A man charged in a crime went missing. Police in Iowa had spent hours searching — knowing that a firearm was also missing from the suspect’s home — when Deputy Jason Grubbs (’00) put a drone in the air and found the man’s car within minutes.
He maneuvered it into position to look in the driver’s window and found that the man had taken his own life. He informed other deputies immediately, which allowed all searchers to leave the area ahead of incoming bad weather. “There were so many times prior to us having these aircraft that I thought, ‘We could really use one,’” Grubbs said.
In the almost two years since his department has gone live with an uncrewed aircraft systems program, the aircraft have been used to find missing children, inspect the aftermath of natural disasters, have eyes on search-and-rescue divers in swift water, clear buildings, look for toxic spills and identify hot spots in an arson fire.
The Story County Sheriff’s Office in Nevada, Iowa, including Grubbs’ team, provides law enforcement services for 10 different communities and will respond when called upon by federal and state agencies.
“To be able to risk equipment instead of human lives I think is one of the biggest aspects of this,” he said. “You can replace the equipment obviously.” They can also get there faster. When a child with special needs is missing, every second matters.
Grubbs is a U.S. Air Force veteran – seven years active duty, seven years as a reservist – who completed Embry-Riddle’s bachelor’s degree in professional aeronautics. He always wanted to be a police officer and has an associate’s degree in law enforcement. And he’s skilled at both. In 2003, he was selected for the General Daniel “Chappie” James Jr. Award of Merit at Air Force Officer Training School and in 2019 was named the Iowa American Legion Police Officer of the Year.
As team leader, he directs 13 people who hold FAA Part 107 remote pilot certifications and a fleet of 10 aircraft ranging from small units that can go into homes ahead of officers serving warrants and larger aircraft that can see for miles across dense cornfields and rooftops, capturing crystal–clear video. Their program won first place in the public safety mission excellence category in the Association for Uncrewed Vehicles International Xcellence Awards.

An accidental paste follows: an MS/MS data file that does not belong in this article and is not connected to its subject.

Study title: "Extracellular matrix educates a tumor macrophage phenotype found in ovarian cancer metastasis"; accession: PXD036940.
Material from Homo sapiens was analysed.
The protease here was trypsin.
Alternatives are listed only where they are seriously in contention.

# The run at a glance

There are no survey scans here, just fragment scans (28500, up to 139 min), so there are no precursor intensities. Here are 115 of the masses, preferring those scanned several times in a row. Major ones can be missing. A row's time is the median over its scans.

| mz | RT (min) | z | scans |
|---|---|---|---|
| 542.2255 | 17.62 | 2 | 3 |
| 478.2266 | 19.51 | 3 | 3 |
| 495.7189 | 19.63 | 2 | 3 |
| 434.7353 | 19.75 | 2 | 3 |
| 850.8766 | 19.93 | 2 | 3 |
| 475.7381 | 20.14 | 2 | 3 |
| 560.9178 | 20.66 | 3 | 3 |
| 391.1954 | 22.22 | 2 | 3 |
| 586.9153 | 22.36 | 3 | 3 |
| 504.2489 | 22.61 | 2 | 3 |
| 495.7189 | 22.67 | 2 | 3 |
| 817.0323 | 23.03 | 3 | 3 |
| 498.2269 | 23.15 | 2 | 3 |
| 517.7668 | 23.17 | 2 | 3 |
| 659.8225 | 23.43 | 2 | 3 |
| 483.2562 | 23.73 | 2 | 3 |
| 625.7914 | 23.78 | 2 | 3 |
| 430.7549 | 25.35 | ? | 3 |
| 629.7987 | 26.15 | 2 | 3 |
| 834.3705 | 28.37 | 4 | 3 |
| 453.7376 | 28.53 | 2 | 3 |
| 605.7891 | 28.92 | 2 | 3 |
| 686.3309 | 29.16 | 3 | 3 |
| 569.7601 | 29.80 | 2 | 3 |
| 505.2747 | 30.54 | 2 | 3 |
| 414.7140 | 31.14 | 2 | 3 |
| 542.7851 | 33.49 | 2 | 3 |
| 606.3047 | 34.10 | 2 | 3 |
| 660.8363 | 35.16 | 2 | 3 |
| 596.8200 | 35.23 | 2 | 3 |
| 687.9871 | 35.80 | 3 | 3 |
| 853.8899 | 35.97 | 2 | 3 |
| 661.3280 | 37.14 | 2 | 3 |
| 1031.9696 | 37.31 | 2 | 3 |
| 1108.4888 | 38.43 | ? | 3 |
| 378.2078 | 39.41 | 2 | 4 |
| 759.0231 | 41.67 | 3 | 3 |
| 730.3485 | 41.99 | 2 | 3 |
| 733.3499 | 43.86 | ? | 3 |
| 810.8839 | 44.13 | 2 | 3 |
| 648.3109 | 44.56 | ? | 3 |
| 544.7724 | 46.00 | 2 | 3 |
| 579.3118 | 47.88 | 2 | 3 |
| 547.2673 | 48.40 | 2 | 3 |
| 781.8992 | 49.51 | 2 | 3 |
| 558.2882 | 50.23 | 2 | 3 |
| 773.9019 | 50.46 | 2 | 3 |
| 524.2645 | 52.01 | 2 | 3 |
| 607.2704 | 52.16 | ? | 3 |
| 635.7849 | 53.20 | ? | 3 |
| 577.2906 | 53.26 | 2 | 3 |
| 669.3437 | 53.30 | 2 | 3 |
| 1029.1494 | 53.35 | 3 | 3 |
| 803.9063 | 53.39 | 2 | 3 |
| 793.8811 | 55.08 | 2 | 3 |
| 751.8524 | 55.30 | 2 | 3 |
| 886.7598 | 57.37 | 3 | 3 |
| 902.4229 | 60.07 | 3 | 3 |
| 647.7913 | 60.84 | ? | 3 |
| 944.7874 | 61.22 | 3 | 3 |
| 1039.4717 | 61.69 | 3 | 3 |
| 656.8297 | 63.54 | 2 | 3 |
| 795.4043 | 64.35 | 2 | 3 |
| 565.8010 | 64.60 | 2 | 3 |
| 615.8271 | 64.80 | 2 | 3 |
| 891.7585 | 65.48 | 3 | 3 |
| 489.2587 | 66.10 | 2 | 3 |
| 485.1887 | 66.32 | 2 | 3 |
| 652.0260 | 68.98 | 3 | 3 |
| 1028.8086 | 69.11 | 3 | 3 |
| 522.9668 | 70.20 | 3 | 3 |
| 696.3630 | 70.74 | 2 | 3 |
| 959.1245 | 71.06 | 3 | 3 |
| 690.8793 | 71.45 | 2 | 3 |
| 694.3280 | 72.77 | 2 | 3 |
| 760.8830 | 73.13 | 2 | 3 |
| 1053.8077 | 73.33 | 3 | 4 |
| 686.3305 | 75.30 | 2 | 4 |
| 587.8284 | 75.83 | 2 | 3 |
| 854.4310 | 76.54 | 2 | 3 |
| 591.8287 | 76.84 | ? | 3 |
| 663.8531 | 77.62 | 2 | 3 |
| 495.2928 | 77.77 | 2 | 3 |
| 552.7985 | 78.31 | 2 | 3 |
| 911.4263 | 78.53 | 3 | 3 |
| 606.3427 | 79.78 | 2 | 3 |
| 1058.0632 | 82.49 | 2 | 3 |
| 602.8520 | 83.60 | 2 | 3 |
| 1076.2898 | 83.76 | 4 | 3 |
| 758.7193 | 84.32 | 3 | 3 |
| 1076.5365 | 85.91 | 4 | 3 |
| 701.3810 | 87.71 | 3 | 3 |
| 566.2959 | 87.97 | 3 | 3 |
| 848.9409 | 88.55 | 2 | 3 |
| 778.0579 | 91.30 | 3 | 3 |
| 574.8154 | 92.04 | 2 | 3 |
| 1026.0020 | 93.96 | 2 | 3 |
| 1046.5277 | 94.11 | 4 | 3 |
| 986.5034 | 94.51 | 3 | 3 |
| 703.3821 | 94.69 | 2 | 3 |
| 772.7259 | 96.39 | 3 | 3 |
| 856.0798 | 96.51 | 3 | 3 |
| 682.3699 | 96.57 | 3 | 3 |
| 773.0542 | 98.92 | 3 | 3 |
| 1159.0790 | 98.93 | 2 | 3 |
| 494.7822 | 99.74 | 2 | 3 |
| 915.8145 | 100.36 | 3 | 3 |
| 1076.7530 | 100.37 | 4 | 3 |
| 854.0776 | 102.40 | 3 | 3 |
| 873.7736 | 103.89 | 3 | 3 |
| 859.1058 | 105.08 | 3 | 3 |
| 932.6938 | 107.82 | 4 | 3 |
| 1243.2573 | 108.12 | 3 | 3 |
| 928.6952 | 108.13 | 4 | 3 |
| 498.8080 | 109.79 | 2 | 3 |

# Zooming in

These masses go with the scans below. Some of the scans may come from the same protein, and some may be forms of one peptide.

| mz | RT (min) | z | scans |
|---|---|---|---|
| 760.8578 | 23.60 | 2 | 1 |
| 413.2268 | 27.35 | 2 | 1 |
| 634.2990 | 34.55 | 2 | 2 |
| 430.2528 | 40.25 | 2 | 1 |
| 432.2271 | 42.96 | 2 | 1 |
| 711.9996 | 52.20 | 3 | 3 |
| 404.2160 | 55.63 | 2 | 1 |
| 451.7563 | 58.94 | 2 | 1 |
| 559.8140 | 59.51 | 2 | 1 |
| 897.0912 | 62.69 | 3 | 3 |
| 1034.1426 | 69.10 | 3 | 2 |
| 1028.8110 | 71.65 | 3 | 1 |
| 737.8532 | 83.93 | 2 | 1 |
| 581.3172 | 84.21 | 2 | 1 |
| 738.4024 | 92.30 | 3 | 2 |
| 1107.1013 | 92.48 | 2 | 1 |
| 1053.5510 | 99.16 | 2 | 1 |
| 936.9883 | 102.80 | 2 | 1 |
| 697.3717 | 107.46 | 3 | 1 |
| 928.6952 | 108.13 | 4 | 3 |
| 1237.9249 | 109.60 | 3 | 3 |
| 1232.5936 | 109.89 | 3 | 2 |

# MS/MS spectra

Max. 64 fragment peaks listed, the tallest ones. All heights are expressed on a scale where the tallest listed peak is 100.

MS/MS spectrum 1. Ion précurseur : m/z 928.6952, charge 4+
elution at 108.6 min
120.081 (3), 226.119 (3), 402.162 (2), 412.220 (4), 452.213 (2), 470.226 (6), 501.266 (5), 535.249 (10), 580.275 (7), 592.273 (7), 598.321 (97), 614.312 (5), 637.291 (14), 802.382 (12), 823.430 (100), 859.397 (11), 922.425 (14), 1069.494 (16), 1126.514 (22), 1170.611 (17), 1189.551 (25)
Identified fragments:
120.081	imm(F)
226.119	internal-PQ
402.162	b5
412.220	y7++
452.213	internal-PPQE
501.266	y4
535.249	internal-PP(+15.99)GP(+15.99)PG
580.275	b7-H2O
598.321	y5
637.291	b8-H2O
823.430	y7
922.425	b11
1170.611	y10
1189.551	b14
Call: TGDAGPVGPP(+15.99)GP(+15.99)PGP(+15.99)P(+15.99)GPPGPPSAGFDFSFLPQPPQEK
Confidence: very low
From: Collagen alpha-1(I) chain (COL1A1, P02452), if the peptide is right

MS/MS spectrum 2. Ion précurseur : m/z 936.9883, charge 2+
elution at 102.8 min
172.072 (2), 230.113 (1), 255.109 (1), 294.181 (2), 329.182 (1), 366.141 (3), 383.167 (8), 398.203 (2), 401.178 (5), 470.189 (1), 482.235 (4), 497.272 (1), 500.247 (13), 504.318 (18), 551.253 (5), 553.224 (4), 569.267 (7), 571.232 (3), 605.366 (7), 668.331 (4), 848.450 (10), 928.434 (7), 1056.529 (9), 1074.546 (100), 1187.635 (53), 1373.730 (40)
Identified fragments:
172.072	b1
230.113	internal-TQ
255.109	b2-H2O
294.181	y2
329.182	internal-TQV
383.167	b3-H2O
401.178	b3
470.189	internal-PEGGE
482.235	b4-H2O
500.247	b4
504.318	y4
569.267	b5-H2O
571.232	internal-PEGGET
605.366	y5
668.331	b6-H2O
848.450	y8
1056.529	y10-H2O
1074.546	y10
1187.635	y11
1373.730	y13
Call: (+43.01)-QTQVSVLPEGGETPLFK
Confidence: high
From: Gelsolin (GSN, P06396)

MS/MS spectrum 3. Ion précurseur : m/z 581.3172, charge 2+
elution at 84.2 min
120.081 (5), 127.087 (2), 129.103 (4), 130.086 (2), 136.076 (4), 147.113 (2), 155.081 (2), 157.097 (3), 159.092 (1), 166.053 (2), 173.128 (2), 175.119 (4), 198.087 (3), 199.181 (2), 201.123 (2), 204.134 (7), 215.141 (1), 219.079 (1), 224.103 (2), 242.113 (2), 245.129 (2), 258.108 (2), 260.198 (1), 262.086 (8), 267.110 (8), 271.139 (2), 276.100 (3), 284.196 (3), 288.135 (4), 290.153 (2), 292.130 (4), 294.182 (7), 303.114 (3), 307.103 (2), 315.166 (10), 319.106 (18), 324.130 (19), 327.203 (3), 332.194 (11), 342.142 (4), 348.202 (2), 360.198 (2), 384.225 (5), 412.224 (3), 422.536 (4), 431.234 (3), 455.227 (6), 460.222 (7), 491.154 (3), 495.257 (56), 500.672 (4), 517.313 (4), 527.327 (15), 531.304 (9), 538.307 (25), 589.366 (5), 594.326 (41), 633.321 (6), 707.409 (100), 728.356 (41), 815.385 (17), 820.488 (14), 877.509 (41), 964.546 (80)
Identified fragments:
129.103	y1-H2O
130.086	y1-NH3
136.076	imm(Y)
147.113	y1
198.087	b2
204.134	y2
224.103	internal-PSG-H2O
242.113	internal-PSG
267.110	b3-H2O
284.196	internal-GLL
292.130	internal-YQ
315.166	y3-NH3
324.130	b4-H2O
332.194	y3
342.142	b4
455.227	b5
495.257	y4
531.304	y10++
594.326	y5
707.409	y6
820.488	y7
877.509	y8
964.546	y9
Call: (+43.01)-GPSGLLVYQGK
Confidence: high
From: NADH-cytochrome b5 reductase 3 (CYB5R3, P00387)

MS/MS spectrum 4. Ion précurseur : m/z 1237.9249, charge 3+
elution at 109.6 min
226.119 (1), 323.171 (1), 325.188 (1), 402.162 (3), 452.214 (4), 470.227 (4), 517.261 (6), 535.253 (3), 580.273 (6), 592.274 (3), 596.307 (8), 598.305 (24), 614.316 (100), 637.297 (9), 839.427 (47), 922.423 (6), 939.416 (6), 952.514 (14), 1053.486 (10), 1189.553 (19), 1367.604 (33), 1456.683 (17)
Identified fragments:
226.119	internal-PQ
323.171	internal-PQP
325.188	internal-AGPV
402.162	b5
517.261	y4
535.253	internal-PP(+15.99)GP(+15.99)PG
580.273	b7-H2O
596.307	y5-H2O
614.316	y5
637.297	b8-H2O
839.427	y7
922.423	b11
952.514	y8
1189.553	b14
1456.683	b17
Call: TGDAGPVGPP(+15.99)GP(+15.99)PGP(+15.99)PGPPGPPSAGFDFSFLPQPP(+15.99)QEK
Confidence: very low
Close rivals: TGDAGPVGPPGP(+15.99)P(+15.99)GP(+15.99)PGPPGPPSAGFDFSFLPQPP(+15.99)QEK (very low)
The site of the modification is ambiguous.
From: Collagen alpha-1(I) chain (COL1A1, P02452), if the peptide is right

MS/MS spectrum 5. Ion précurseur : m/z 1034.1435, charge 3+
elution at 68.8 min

In 2013, the U.S. Department of Justice estimated that fewer than 0.5 percent of police departments in the U.S. had UAS technology. According to open-source estimates by the Electronic Frontier Foundation, more than a thousand departments have access to a drone, but that estimate is likely undercounted.
The technology is advancing rapidly with newer models and cameras available. But it’s not perfect.
And it’s not a space that was designed for law enforcement, Grubbs notes. There was no manual on clearing a house his first time guiding a drone through a doorway – a delicate maneuver in a closed space – and it hit the door jamb and crashed.
He and his team have learned that when the aircraft is flying over cornfields in the middle of a 90-degree day, the high infrared energy level of the corn distorts the camera’s image, making it difficult to locate a person in the field. So they try to go with the direction of the rows and methodically cover the field. FAA rules have eased somewhat in the last few years, and there’s now a Law Enforcement Assistance Program that provides guidance to agencies regarding federal regulations.
Two years in, he’s sharing what he’s learned, training law enforcement and offering advice through a program at Kansas State University.
“It’s just almost in every sector right now,” Grubbs said of drones. “If you’re not getting involved with it at a public agency, I think you’re going to be behind the power curve.”
“UAS are going to be standard law enforcement equipment at some time in the future.”